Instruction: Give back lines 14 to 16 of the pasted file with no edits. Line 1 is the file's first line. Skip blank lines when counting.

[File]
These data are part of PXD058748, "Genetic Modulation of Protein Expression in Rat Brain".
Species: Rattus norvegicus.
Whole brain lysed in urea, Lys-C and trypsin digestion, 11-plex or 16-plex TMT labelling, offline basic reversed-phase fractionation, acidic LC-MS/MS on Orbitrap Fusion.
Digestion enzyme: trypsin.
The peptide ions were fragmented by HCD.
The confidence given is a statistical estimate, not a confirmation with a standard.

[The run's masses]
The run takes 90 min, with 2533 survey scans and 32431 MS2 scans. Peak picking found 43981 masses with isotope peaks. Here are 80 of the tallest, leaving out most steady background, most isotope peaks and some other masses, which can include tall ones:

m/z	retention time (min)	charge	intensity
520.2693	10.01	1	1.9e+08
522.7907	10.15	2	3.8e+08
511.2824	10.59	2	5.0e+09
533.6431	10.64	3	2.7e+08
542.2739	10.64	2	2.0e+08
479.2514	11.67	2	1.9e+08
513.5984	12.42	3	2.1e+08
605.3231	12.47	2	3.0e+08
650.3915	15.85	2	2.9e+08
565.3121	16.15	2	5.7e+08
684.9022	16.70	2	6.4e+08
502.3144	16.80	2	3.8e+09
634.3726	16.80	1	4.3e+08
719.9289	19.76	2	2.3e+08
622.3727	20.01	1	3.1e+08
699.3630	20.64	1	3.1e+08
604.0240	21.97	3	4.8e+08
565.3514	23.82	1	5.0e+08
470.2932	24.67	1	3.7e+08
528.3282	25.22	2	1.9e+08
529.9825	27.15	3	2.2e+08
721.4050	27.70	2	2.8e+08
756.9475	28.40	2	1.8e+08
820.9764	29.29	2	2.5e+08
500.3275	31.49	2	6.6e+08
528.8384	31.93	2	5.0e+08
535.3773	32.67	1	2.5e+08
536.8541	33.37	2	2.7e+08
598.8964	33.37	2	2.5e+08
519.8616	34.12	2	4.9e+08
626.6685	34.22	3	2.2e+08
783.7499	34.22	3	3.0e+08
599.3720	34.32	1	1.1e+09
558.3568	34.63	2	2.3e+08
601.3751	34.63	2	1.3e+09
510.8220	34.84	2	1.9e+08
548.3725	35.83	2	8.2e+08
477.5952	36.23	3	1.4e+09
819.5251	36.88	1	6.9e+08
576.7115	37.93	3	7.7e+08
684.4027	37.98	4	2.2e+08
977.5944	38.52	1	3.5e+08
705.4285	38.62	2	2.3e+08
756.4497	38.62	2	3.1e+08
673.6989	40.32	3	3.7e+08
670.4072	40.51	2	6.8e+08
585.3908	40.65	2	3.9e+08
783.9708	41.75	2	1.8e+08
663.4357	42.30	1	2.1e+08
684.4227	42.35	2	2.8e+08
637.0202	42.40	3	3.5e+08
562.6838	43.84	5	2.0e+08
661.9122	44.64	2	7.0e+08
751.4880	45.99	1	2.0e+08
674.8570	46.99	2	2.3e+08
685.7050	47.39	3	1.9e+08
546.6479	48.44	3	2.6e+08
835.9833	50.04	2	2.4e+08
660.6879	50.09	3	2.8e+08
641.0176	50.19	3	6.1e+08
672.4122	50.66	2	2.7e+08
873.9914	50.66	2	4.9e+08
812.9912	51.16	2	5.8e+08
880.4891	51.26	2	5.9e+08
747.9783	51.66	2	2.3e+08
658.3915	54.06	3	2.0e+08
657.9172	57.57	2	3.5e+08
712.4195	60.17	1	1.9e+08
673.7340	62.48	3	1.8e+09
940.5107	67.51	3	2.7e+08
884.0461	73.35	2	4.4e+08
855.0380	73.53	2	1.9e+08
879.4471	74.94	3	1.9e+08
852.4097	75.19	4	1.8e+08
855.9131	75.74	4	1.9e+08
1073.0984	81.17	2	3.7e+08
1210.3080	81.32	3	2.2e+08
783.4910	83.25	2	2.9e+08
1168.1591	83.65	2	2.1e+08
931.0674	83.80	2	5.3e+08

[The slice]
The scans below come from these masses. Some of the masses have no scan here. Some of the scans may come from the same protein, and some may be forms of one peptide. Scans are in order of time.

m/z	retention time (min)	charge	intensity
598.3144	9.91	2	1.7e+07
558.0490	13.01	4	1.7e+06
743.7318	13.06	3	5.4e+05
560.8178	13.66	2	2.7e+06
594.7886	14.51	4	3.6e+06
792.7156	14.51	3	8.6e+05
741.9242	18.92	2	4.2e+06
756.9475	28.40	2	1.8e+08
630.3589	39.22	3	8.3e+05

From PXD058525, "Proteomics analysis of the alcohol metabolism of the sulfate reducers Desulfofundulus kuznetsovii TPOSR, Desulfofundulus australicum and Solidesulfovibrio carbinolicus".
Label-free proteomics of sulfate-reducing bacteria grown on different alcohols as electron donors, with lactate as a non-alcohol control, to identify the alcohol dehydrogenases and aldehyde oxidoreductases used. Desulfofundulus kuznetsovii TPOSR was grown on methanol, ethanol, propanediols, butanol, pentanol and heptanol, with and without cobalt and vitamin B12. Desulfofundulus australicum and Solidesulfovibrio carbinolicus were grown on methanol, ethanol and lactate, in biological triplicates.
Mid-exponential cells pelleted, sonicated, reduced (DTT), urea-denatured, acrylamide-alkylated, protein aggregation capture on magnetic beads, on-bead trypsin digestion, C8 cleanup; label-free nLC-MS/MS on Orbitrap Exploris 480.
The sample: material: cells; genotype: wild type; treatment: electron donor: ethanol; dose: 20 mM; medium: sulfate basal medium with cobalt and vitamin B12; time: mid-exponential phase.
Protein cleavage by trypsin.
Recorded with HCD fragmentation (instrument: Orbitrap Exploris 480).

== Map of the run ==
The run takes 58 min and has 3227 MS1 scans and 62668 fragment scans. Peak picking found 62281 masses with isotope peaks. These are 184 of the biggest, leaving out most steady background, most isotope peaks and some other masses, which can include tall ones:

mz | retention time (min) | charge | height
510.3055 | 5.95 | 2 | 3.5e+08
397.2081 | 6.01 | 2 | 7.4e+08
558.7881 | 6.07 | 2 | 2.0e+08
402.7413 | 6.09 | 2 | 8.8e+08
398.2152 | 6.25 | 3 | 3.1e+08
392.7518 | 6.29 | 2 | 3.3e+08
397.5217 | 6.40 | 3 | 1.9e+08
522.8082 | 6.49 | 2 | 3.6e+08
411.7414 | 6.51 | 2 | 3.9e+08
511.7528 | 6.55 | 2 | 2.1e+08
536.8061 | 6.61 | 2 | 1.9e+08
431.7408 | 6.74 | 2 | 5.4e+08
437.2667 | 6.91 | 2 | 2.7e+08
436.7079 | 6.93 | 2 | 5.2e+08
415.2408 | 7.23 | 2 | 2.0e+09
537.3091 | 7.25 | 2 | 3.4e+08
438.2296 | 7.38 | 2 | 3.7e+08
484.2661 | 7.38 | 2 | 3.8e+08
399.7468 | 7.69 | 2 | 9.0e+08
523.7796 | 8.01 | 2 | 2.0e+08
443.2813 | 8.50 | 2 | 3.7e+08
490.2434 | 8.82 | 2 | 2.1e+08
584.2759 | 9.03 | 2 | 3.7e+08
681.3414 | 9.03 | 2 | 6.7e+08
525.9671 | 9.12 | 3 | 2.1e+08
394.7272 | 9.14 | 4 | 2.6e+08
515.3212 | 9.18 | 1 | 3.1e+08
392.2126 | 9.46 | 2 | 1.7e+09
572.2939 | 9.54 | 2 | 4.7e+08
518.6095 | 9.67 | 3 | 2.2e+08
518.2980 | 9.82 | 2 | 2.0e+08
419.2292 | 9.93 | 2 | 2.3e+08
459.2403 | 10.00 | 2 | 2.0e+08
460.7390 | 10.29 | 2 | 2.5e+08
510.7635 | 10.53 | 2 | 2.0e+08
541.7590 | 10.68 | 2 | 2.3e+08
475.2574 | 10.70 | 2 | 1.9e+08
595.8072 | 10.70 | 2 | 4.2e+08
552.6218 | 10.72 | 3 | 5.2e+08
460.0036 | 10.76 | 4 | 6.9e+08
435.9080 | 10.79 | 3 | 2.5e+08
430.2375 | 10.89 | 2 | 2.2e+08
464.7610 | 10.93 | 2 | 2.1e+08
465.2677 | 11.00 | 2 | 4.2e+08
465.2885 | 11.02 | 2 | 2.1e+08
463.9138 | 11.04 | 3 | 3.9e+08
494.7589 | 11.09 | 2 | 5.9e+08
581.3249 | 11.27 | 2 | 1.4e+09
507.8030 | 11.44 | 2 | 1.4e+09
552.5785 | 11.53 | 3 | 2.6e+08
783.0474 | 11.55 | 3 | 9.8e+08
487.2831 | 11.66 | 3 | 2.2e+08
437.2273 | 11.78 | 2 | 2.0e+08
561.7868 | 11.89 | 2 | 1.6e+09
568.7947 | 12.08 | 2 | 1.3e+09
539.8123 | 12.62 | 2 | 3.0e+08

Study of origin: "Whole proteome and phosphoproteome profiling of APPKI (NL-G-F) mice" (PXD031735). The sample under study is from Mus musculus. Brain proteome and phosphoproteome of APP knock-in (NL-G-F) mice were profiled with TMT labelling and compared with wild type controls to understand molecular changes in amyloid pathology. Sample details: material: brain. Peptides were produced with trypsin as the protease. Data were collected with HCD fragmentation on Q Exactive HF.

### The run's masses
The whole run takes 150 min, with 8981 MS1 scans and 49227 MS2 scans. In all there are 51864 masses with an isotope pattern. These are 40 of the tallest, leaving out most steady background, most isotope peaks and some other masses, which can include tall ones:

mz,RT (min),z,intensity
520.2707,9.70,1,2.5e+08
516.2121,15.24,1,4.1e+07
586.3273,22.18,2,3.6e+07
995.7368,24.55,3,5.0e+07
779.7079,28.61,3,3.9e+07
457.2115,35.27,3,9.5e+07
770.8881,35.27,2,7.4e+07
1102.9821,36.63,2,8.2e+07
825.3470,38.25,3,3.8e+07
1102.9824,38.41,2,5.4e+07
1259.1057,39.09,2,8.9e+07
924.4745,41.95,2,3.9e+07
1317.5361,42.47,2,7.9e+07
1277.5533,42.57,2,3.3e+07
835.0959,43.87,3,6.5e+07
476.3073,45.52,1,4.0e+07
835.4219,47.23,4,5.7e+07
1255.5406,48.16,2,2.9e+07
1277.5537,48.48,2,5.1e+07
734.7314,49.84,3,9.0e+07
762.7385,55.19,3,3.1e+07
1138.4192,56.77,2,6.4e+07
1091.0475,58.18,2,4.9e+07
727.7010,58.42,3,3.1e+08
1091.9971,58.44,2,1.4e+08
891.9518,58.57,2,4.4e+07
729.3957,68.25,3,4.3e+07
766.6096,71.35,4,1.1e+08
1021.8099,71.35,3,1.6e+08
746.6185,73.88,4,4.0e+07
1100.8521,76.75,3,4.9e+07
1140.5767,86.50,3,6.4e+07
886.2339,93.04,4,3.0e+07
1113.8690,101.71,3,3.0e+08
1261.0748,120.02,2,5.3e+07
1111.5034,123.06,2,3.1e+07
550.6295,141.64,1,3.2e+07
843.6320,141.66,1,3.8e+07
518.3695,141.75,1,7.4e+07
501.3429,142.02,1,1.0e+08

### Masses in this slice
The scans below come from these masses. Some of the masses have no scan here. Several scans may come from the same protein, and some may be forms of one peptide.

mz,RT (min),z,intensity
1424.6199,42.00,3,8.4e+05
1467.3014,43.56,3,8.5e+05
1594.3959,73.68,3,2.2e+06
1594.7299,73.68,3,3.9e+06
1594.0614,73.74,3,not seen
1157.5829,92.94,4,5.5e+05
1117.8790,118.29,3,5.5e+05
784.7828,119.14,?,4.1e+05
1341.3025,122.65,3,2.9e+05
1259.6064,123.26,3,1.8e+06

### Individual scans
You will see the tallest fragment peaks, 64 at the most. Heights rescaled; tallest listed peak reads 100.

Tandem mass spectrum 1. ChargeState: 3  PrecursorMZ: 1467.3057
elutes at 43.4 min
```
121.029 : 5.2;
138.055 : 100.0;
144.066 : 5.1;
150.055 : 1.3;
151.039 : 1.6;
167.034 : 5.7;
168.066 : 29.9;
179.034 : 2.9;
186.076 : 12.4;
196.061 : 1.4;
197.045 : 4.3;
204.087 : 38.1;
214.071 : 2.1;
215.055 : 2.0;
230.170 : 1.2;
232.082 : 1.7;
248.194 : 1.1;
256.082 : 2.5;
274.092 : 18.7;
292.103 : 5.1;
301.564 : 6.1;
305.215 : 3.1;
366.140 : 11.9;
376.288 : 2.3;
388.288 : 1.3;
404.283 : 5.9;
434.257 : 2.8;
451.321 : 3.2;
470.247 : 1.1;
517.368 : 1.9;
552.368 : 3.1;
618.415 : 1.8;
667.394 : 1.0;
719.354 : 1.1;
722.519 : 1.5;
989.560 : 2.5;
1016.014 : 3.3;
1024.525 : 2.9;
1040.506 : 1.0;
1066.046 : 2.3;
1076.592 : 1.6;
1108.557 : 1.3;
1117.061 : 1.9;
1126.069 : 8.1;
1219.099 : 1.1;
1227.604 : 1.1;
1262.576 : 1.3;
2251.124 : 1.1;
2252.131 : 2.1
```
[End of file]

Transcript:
542.2739	10.64	2	2.0e+08
479.2514	11.67	2	1.9e+08
513.5984	12.42	3	2.1e+08